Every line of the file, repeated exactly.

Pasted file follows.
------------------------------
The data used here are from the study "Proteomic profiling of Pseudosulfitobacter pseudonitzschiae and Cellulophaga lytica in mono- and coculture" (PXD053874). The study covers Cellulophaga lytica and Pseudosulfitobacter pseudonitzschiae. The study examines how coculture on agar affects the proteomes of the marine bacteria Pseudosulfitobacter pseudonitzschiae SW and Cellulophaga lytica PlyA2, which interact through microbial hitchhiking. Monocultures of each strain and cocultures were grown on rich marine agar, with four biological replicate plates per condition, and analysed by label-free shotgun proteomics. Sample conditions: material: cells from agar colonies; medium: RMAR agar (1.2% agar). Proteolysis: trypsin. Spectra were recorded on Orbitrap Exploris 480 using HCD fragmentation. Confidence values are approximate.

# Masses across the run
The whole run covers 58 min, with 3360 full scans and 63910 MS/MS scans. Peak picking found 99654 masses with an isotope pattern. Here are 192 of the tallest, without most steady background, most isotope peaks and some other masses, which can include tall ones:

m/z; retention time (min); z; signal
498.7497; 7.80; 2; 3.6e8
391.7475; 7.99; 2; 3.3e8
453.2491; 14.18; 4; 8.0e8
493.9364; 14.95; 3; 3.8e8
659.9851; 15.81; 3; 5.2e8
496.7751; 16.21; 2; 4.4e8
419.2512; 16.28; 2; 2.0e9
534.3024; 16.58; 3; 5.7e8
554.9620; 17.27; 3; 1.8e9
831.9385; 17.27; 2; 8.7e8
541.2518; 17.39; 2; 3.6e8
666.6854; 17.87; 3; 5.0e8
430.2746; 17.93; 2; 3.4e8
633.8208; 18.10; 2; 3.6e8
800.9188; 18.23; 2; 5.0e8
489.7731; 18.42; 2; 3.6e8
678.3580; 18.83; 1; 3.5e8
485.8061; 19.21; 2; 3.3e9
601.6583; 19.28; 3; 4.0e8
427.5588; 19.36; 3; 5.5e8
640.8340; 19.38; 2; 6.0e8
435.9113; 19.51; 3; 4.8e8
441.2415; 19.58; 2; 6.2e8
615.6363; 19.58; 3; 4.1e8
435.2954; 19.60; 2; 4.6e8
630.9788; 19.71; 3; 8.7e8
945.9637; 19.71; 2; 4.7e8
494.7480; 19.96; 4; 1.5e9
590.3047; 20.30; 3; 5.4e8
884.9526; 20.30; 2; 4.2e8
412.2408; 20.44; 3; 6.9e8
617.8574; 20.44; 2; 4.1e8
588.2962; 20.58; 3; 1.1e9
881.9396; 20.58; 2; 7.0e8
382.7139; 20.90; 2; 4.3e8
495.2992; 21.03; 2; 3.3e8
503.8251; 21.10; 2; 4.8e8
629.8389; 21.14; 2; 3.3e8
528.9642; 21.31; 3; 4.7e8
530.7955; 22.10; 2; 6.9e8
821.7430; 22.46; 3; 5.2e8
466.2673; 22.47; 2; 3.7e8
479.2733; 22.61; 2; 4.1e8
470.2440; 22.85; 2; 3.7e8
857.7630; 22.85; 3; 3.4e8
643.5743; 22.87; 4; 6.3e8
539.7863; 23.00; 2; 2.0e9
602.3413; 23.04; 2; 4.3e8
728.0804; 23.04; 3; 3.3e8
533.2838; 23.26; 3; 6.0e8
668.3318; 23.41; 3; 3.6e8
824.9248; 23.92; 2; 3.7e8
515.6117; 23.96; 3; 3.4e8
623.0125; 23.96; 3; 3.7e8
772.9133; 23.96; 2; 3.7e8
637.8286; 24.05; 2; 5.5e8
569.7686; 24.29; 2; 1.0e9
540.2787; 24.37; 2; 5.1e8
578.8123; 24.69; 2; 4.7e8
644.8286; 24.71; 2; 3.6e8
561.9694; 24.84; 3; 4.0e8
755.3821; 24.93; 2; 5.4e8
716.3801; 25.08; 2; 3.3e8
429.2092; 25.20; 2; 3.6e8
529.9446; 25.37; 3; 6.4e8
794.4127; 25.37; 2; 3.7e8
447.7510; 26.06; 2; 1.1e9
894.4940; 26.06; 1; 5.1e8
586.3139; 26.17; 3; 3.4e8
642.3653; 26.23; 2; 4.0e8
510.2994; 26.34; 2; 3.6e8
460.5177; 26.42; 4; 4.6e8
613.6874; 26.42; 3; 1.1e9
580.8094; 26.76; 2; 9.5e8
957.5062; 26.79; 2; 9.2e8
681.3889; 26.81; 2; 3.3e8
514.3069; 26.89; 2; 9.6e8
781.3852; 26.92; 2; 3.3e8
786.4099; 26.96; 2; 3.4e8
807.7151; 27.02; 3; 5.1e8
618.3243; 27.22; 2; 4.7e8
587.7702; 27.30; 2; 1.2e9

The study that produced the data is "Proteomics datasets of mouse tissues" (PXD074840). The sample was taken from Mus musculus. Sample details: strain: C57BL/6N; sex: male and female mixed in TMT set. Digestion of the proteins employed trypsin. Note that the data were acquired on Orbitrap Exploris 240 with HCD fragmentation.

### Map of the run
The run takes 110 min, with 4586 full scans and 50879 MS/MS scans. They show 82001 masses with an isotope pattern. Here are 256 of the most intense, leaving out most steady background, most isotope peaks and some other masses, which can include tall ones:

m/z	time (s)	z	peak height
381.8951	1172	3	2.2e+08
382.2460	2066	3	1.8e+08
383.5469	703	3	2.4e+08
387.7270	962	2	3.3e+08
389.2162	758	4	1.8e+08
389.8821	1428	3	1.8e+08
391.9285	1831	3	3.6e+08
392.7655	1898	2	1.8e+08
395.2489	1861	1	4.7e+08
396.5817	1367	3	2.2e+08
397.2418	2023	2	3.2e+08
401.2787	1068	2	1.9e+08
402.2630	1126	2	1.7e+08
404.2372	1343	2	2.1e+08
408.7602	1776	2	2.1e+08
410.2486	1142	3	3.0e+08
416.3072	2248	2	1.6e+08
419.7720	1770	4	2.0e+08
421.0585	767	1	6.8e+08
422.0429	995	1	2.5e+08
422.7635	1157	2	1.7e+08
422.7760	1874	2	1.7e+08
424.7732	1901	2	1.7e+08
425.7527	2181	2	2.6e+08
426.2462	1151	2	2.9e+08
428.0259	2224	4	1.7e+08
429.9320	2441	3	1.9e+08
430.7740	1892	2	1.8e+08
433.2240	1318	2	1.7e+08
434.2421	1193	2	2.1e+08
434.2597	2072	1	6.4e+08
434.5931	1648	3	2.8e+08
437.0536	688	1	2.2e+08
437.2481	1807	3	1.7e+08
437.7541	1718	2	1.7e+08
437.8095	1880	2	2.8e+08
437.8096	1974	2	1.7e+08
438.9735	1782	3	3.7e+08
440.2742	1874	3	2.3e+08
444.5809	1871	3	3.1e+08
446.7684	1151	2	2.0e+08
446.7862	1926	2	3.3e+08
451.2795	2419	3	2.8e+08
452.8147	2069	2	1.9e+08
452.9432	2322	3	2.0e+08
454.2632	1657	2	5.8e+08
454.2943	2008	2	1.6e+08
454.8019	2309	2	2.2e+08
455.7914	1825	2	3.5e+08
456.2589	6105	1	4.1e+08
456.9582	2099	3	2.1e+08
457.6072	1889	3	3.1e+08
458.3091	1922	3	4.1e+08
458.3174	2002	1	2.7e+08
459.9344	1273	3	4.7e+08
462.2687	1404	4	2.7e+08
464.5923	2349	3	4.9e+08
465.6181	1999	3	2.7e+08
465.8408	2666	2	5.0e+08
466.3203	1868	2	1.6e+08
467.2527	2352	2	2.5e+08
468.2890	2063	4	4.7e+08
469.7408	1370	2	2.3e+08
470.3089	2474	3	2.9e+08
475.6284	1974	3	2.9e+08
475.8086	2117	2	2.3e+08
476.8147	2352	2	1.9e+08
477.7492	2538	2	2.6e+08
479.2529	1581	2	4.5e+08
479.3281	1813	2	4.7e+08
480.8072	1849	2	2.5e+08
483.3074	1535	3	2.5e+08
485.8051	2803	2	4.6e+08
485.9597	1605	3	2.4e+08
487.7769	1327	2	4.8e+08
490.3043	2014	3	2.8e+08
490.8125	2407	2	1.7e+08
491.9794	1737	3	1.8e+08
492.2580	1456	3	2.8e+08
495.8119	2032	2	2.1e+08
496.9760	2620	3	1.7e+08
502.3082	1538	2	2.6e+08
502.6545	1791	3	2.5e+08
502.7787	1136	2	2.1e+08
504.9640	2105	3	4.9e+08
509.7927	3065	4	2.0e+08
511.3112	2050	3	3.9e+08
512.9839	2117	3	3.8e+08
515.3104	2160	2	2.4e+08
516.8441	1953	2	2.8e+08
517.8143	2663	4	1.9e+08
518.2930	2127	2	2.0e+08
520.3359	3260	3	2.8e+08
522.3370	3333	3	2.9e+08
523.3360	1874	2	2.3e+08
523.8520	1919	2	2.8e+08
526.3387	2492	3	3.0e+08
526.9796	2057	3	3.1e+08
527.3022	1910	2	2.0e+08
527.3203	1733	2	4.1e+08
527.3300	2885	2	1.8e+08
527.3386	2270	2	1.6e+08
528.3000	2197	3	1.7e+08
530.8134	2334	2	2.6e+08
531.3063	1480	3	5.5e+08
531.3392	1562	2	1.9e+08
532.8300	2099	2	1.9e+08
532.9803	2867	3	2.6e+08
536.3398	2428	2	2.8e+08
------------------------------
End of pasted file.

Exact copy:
The data used here are from the study "Proteomic profiling of Pseudosulfitobacter pseudonitzschiae and Cellulophaga lytica in mono- and coculture" (PXD053874). The study covers Cellulophaga lytica and Pseudosulfitobacter pseudonitzschiae. The study examines how coculture on agar affects the proteomes of the marine bacteria Pseudosulfitobacter pseudonitzschiae SW and Cellulophaga lytica PlyA2, which interact through microbial hitchhiking. Monocultures of each strain and cocultures were grown on rich marine agar, with four biological replicate plates per condition, and analysed by label-free shotgun proteomics. Sample conditions: material: cells from agar colonies; medium: RMAR agar (1.2% agar). Proteolysis: trypsin. Spectra were recorded on Orbitrap Exploris 480 using HCD fragmentation. Confidence values are approximate.

# Masses across the run
The whole run covers 58 min, with 3360 full scans and 63910 MS/MS scans. Peak picking found 99654 masses with an isotope pattern. Here are 192 of the tallest, without most steady background, most isotope peaks and some other masses, which can include tall ones:

m/z; retention time (min); z; signal
498.7497; 7.80; 2; 3.6e8
391.7475; 7.99; 2; 3.3e8
453.2491; 14.18; 4; 8.0e8
493.9364; 14.95; 3; 3.8e8
659.9851; 15.81; 3; 5.2e8
496.7751; 16.21; 2; 4.4e8
419.2512; 16.28; 2; 2.0e9
534.3024; 16.58; 3; 5.7e8
554.9620; 17.27; 3; 1.8e9
831.9385; 17.27; 2; 8.7e8
541.2518; 17.39; 2; 3.6e8
666.6854; 17.87; 3; 5.0e8
430.2746; 17.93; 2; 3.4e8
633.8208; 18.10; 2; 3.6e8
800.9188; 18.23; 2; 5.0e8
489.7731; 18.42; 2; 3.6e8
678.3580; 18.83; 1; 3.5e8
485.8061; 19.21; 2; 3.3e9
601.6583; 19.28; 3; 4.0e8
427.5588; 19.36; 3; 5.5e8
640.8340; 19.38; 2; 6.0e8
435.9113; 19.51; 3; 4.8e8
441.2415; 19.58; 2; 6.2e8
615.6363; 19.58; 3; 4.1e8
435.2954; 19.60; 2; 4.6e8
630.9788; 19.71; 3; 8.7e8
945.9637; 19.71; 2; 4.7e8
494.7480; 19.96; 4; 1.5e9
590.3047; 20.30; 3; 5.4e8
884.9526; 20.30; 2; 4.2e8
412.2408; 20.44; 3; 6.9e8
617.8574; 20.44; 2; 4.1e8
588.2962; 20.58; 3; 1.1e9
881.9396; 20.58; 2; 7.0e8
382.7139; 20.90; 2; 4.3e8
495.2992; 21.03; 2; 3.3e8
503.8251; 21.10; 2; 4.8e8
629.8389; 21.14; 2; 3.3e8
528.9642; 21.31; 3; 4.7e8
530.7955; 22.10; 2; 6.9e8
821.7430; 22.46; 3; 5.2e8
466.2673; 22.47; 2; 3.7e8
479.2733; 22.61; 2; 4.1e8
470.2440; 22.85; 2; 3.7e8
857.7630; 22.85; 3; 3.4e8
643.5743; 22.87; 4; 6.3e8
539.7863; 23.00; 2; 2.0e9
602.3413; 23.04; 2; 4.3e8
728.0804; 23.04; 3; 3.3e8
533.2838; 23.26; 3; 6.0e8
668.3318; 23.41; 3; 3.6e8
824.9248; 23.92; 2; 3.7e8
515.6117; 23.96; 3; 3.4e8
623.0125; 23.96; 3; 3.7e8
772.9133; 23.96; 2; 3.7e8
637.8286; 24.05; 2; 5.5e8
569.7686; 24.29; 2; 1.0e9
540.2787; 24.37; 2; 5.1e8
578.8123; 24.69; 2; 4.7e8
644.8286; 24.71; 2; 3.6e8
561.9694; 24.84; 3; 4.0e8
755.3821; 24.93; 2; 5.4e8
716.3801; 25.08; 2; 3.3e8
429.2092; 25.20; 2; 3.6e8
529.9446; 25.37; 3; 6.4e8
794.4127; 25.37; 2; 3.7e8
447.7510; 26.06; 2; 1.1e9
894.4940; 26.06; 1; 5.1e8
586.3139; 26.17; 3; 3.4e8
642.3653; 26.23; 2; 4.0e8
510.2994; 26.34; 2; 3.6e8
460.5177; 26.42; 4; 4.6e8
613.6874; 26.42; 3; 1.1e9
580.8094; 26.76; 2; 9.5e8
957.5062; 26.79; 2; 9.2e8
681.3889; 26.81; 2; 3.3e8
514.3069; 26.89; 2; 9.6e8
781.3852; 26.92; 2; 3.3e8
786.4099; 26.96; 2; 3.4e8
807.7151; 27.02; 3; 5.1e8
618.3243; 27.22; 2; 4.7e8
587.7702; 27.30; 2; 1.2e9

The study that produced the data is "Proteomics datasets of mouse tissues" (PXD074840). The sample was taken from Mus musculus. Sample details: strain: C57BL/6N; sex: male and female mixed in TMT set. Digestion of the proteins employed trypsin. Note that the data were acquired on Orbitrap Exploris 240 with HCD fragmentation.

### Map of the run
The run takes 110 min, with 4586 full scans and 50879 MS/MS scans. They show 82001 masses with an isotope pattern. Here are 256 of the most intense, leaving out most steady background, most isotope peaks and some other masses, which can include tall ones:

m/z	time (s)	z	peak height
381.8951	1172	3	2.2e+08
382.2460	2066	3	1.8e+08
383.5469	703	3	2.4e+08
387.7270	962	2	3.3e+08
389.2162	758	4	1.8e+08
389.8821	1428	3	1.8e+08
391.9285	1831	3	3.6e+08
392.7655	1898	2	1.8e+08
395.2489	1861	1	4.7e+08
396.5817	1367	3	2.2e+08
397.2418	2023	2	3.2e+08
401.2787	1068	2	1.9e+08
402.2630	1126	2	1.7e+08
404.2372	1343	2	2.1e+08
408.7602	1776	2	2.1e+08
410.2486	1142	3	3.0e+08
416.3072	2248	2	1.6e+08
419.7720	1770	4	2.0e+08
421.0585	767	1	6.8e+08
422.0429	995	1	2.5e+08
422.7635	1157	2	1.7e+08
422.7760	1874	2	1.7e+08
424.7732	1901	2	1.7e+08
425.7527	2181	2	2.6e+08
426.2462	1151	2	2.9e+08
428.0259	2224	4	1.7e+08
429.9320	2441	3	1.9e+08
430.7740	1892	2	1.8e+08
433.2240	1318	2	1.7e+08
434.2421	1193	2	2.1e+08
434.2597	2072	1	6.4e+08
434.5931	1648	3	2.8e+08
437.0536	688	1	2.2e+08
437.2481	1807	3	1.7e+08
437.7541	1718	2	1.7e+08
437.8095	1880	2	2.8e+08
437.8096	1974	2	1.7e+08
438.9735	1782	3	3.7e+08
440.2742	1874	3	2.3e+08
444.5809	1871	3	3.1e+08
446.7684	1151	2	2.0e+08
446.7862	1926	2	3.3e+08
451.2795	2419	3	2.8e+08
452.8147	2069	2	1.9e+08
452.9432	2322	3	2.0e+08
454.2632	1657	2	5.8e+08
454.2943	2008	2	1.6e+08
454.8019	2309	2	2.2e+08
455.7914	1825	2	3.5e+08
456.2589	6105	1	4.1e+08
456.9582	2099	3	2.1e+08
457.6072	1889	3	3.1e+08
458.3091	1922	3	4.1e+08
458.3174	2002	1	2.7e+08
459.9344	1273	3	4.7e+08
462.2687	1404	4	2.7e+08
464.5923	2349	3	4.9e+08
465.6181	1999	3	2.7e+08
465.8408	2666	2	5.0e+08
466.3203	1868	2	1.6e+08
467.2527	2352	2	2.5e+08
468.2890	2063	4	4.7e+08
469.7408	1370	2	2.3e+08
470.3089	2474	3	2.9e+08
475.6284	1974	3	2.9e+08
475.8086	2117	2	2.3e+08
476.8147	2352	2	1.9e+08
477.7492	2538	2	2.6e+08
479.2529	1581	2	4.5e+08
479.3281	1813	2	4.7e+08
480.8072	1849	2	2.5e+08
483.3074	1535	3	2.5e+08
485.8051	2803	2	4.6e+08
485.9597	1605	3	2.4e+08
487.7769	1327	2	4.8e+08
490.3043	2014	3	2.8e+08
490.8125	2407	2	1.7e+08
491.9794	1737	3	1.8e+08
492.2580	1456	3	2.8e+08
495.8119	2032	2	2.1e+08
496.9760	2620	3	1.7e+08
502.3082	1538	2	2.6e+08
502.6545	1791	3	2.5e+08
502.7787	1136	2	2.1e+08
504.9640	2105	3	4.9e+08
509.7927	3065	4	2.0e+08
511.3112	2050	3	3.9e+08
512.9839	2117	3	3.8e+08
515.3104	2160	2	2.4e+08
516.8441	1953	2	2.8e+08
517.8143	2663	4	1.9e+08
518.2930	2127	2	2.0e+08
520.3359	3260	3	2.8e+08
522.3370	3333	3	2.9e+08
523.3360	1874	2	2.3e+08
523.8520	1919	2	2.8e+08
526.3387	2492	3	3.0e+08
526.9796	2057	3	3.1e+08
527.3022	1910	2	2.0e+08
527.3203	1733	2	4.1e+08
527.3300	2885	2	1.8e+08
527.3386	2270	2	1.6e+08
528.3000	2197	3	1.7e+08
530.8134	2334	2	2.6e+08
531.3063	1480	3	5.5e+08
531.3392	1562	2	1.9e+08
532.8300	2099	2	1.9e+08
532.9803	2867	3	2.6e+08
536.3398	2428	2	2.8e+08